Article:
As the number of covered bridges in the nation dwindles each year, the 19th-century wooden structures falling victim to flood, fire, and neglect, this local grassroots group has been busy leading an effort to preserve Cecil’s own span, which is threatened by time, inattention, and decay. With only a handful remaining in Maryland, the committee has persistently worked to save this most threatened of county resources for it is an irreplaceable reminder of another century and time.
Despite the many risks faced by this relic, the tireless committee has not given up on the structure owned by Cecil County Government. Built in 1860, it was of vital economic importance until the early 1930s when the structure was closed to vehicular traffic. Today the bridge is a highly visible tourist attraction on one of the area’s main highways for visitors. In trying to help it survive for future generations, the committee does its work through advocacy with local government and the community, by applying for grants to help underwrite preservation cost, and by raising money any way they can, which ranges from selling postcards and T-shirts to soliciting private and corporate donations. The committee asks everyone to help them save the bridge. Donations should be made payable to the Historical Society of Cecil County, Gilpin Falls Covered Bridge, and should be sent to 135 E. Main St. Elkton, MD 21921 or to W. Earl Simmers, 99 Simmers Rd. Rising Sun, MD 21911. For additional information on how you can help, call Simmers at 410-658-6220.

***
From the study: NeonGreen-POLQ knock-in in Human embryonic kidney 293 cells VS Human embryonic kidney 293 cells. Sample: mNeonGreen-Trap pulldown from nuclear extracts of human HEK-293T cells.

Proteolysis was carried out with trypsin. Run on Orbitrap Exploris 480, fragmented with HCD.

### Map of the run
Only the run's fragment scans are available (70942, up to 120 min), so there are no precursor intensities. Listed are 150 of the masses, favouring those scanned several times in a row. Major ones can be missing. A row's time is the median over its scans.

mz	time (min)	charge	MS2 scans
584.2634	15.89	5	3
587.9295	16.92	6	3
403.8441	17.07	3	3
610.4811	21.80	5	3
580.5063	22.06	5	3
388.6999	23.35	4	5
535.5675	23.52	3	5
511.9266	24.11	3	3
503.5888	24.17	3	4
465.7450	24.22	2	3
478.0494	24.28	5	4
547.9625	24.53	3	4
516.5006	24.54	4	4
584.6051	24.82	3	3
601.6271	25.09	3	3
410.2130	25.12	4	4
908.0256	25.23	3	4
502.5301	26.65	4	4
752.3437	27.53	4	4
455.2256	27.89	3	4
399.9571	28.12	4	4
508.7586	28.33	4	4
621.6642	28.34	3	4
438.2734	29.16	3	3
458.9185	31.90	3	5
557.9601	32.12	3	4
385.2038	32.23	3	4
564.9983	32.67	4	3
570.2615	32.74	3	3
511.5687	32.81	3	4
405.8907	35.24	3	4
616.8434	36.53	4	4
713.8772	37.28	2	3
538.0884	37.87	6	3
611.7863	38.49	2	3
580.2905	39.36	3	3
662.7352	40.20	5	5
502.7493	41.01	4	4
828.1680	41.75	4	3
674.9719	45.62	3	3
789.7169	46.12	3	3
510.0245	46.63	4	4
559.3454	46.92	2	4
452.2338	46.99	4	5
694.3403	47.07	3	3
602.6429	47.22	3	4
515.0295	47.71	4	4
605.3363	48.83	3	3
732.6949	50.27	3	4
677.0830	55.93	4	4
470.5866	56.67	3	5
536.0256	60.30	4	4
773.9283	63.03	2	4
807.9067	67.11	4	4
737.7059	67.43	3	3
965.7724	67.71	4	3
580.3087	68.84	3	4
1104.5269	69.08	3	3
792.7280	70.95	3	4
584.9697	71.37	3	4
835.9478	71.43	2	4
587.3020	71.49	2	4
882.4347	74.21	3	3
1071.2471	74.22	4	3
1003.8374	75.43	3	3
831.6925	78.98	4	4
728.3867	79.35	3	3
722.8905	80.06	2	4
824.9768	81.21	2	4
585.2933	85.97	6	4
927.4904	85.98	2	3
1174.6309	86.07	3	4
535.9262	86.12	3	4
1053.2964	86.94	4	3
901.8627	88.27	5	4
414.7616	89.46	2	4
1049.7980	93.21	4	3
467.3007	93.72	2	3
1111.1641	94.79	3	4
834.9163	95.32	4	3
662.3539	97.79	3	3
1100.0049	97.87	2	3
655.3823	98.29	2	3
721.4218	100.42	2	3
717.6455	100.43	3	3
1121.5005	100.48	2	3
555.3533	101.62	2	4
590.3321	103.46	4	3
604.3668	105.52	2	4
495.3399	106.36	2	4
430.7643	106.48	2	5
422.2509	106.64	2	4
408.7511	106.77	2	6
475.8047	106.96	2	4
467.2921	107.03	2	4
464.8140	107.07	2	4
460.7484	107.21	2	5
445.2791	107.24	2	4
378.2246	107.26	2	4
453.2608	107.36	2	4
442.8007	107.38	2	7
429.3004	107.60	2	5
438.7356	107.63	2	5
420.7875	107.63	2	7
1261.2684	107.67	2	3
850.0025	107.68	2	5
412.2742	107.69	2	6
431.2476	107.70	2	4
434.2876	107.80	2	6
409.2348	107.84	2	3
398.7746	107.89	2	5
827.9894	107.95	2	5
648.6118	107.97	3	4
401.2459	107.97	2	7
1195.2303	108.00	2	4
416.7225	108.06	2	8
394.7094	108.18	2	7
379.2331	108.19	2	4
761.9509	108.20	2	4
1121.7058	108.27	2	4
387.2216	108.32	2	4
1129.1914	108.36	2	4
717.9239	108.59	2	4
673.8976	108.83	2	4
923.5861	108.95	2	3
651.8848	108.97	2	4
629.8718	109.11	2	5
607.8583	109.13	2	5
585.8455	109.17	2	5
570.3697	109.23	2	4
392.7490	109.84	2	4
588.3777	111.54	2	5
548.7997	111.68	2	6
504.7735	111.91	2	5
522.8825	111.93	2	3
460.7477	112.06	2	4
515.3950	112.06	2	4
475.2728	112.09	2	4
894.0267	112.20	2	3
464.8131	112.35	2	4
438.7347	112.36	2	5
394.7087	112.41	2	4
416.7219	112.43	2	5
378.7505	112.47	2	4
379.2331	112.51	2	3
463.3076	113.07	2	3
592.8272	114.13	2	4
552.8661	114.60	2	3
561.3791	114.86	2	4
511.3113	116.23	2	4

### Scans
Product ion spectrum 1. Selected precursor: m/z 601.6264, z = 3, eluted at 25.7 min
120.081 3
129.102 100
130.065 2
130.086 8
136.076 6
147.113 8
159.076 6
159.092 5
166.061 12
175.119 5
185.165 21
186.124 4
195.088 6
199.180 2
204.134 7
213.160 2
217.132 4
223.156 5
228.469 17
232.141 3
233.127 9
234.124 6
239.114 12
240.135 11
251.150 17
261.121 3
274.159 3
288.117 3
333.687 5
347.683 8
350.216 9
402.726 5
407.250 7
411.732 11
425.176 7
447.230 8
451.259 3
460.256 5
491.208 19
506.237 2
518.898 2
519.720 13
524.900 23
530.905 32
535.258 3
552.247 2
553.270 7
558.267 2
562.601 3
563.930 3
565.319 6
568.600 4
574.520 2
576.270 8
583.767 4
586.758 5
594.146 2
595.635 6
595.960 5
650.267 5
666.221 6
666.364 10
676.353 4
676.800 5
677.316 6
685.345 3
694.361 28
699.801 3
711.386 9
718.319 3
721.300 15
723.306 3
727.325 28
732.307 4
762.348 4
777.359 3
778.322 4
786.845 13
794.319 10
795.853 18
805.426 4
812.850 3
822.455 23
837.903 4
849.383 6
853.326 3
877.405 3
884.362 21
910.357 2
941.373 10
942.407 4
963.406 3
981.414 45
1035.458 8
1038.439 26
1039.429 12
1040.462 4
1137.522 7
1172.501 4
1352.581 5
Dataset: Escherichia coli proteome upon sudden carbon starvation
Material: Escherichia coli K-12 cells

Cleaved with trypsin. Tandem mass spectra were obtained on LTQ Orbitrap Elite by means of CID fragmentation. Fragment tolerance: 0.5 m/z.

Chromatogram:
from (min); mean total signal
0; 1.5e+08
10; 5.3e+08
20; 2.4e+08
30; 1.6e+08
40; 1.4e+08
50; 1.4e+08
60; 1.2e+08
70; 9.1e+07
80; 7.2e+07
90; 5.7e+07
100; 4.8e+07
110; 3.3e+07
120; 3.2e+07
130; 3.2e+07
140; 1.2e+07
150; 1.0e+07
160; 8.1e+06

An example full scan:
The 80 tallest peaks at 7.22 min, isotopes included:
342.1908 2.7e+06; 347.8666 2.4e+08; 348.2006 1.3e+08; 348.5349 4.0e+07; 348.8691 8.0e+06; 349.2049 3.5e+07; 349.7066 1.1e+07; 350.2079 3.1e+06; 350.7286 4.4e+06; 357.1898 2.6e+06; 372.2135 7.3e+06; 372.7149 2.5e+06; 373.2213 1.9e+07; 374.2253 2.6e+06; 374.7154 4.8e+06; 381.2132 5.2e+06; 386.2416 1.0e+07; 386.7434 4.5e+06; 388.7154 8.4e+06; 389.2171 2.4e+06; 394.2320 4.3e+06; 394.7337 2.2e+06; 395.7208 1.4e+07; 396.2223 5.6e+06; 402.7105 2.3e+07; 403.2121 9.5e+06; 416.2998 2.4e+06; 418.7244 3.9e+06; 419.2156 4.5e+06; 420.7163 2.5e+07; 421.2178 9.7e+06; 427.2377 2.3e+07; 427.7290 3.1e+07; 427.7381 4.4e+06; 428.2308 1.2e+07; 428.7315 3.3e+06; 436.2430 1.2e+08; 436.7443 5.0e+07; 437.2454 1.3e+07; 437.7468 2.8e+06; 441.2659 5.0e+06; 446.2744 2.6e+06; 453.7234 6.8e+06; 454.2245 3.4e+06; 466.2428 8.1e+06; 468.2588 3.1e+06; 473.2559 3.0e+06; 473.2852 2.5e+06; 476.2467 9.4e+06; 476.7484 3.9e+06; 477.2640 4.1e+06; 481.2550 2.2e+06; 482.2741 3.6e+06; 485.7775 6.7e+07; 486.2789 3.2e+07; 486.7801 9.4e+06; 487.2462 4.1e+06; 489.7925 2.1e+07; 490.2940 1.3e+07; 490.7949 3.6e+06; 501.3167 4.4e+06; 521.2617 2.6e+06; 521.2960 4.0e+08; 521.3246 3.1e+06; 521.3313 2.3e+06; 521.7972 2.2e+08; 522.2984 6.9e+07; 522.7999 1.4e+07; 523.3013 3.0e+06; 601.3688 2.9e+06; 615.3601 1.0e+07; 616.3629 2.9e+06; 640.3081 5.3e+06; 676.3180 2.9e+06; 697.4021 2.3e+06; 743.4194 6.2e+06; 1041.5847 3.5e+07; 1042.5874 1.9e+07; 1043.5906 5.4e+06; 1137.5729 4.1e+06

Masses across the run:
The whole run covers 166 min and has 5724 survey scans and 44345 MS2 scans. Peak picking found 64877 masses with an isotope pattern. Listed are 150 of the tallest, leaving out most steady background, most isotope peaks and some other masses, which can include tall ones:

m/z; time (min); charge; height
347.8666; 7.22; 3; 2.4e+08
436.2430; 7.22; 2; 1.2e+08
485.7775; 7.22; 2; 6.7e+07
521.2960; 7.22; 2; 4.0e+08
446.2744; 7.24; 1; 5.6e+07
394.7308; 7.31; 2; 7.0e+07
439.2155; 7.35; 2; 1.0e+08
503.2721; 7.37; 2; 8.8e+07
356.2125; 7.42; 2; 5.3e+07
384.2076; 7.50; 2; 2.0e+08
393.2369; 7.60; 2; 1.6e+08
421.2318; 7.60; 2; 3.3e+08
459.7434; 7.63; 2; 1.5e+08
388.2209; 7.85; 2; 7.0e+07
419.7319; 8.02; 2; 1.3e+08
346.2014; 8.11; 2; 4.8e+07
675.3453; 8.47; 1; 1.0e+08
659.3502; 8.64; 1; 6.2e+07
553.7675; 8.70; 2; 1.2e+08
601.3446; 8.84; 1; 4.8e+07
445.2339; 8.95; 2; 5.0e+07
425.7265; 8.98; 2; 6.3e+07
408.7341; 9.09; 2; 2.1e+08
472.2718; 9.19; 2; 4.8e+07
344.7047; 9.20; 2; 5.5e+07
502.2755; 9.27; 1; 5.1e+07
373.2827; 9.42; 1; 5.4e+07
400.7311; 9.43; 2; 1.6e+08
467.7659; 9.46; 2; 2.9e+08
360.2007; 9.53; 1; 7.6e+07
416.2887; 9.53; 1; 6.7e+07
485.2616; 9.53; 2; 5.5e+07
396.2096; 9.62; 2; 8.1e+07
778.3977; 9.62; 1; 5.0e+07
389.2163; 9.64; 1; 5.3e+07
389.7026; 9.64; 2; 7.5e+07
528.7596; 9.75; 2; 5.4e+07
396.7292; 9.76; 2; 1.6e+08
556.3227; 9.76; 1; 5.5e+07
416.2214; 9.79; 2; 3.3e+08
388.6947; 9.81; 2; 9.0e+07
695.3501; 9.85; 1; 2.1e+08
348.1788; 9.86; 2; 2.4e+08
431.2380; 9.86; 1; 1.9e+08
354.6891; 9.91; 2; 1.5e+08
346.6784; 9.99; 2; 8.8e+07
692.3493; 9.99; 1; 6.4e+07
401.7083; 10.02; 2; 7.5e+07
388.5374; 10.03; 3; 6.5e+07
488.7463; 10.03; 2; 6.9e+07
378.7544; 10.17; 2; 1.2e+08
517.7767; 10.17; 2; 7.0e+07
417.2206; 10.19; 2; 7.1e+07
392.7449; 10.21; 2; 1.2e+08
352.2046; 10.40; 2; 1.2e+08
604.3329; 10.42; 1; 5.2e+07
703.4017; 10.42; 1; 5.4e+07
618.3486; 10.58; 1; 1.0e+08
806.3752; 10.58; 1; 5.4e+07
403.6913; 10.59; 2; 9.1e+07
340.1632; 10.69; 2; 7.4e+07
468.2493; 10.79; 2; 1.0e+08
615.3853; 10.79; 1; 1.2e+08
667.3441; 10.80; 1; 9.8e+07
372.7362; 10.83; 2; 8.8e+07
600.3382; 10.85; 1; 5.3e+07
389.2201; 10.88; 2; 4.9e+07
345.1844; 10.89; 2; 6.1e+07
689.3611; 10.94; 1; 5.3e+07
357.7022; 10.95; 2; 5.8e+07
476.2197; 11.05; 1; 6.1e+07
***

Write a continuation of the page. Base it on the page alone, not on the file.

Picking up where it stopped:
The award is named after Ernest A. Howard a man who was especially instrumental in helping to build the strong Historical Society of nearly 1,000 members, which serves the county today. Born in Childs in 1885, this benefactor of the organization was deeply involved in the successful revival of the nonprofit in the 1950s and served it as historian and editor of the newsletter. He worked tirelessly to preserve local heritage and was active in the restoration of several old churches and others buildings. In 1955 he was a central figure in the establishment of a modern headquarters for the Cecil County library, and he donated a wing to the library in part to provide a home for the Historical Society. Howard passed away in 1973.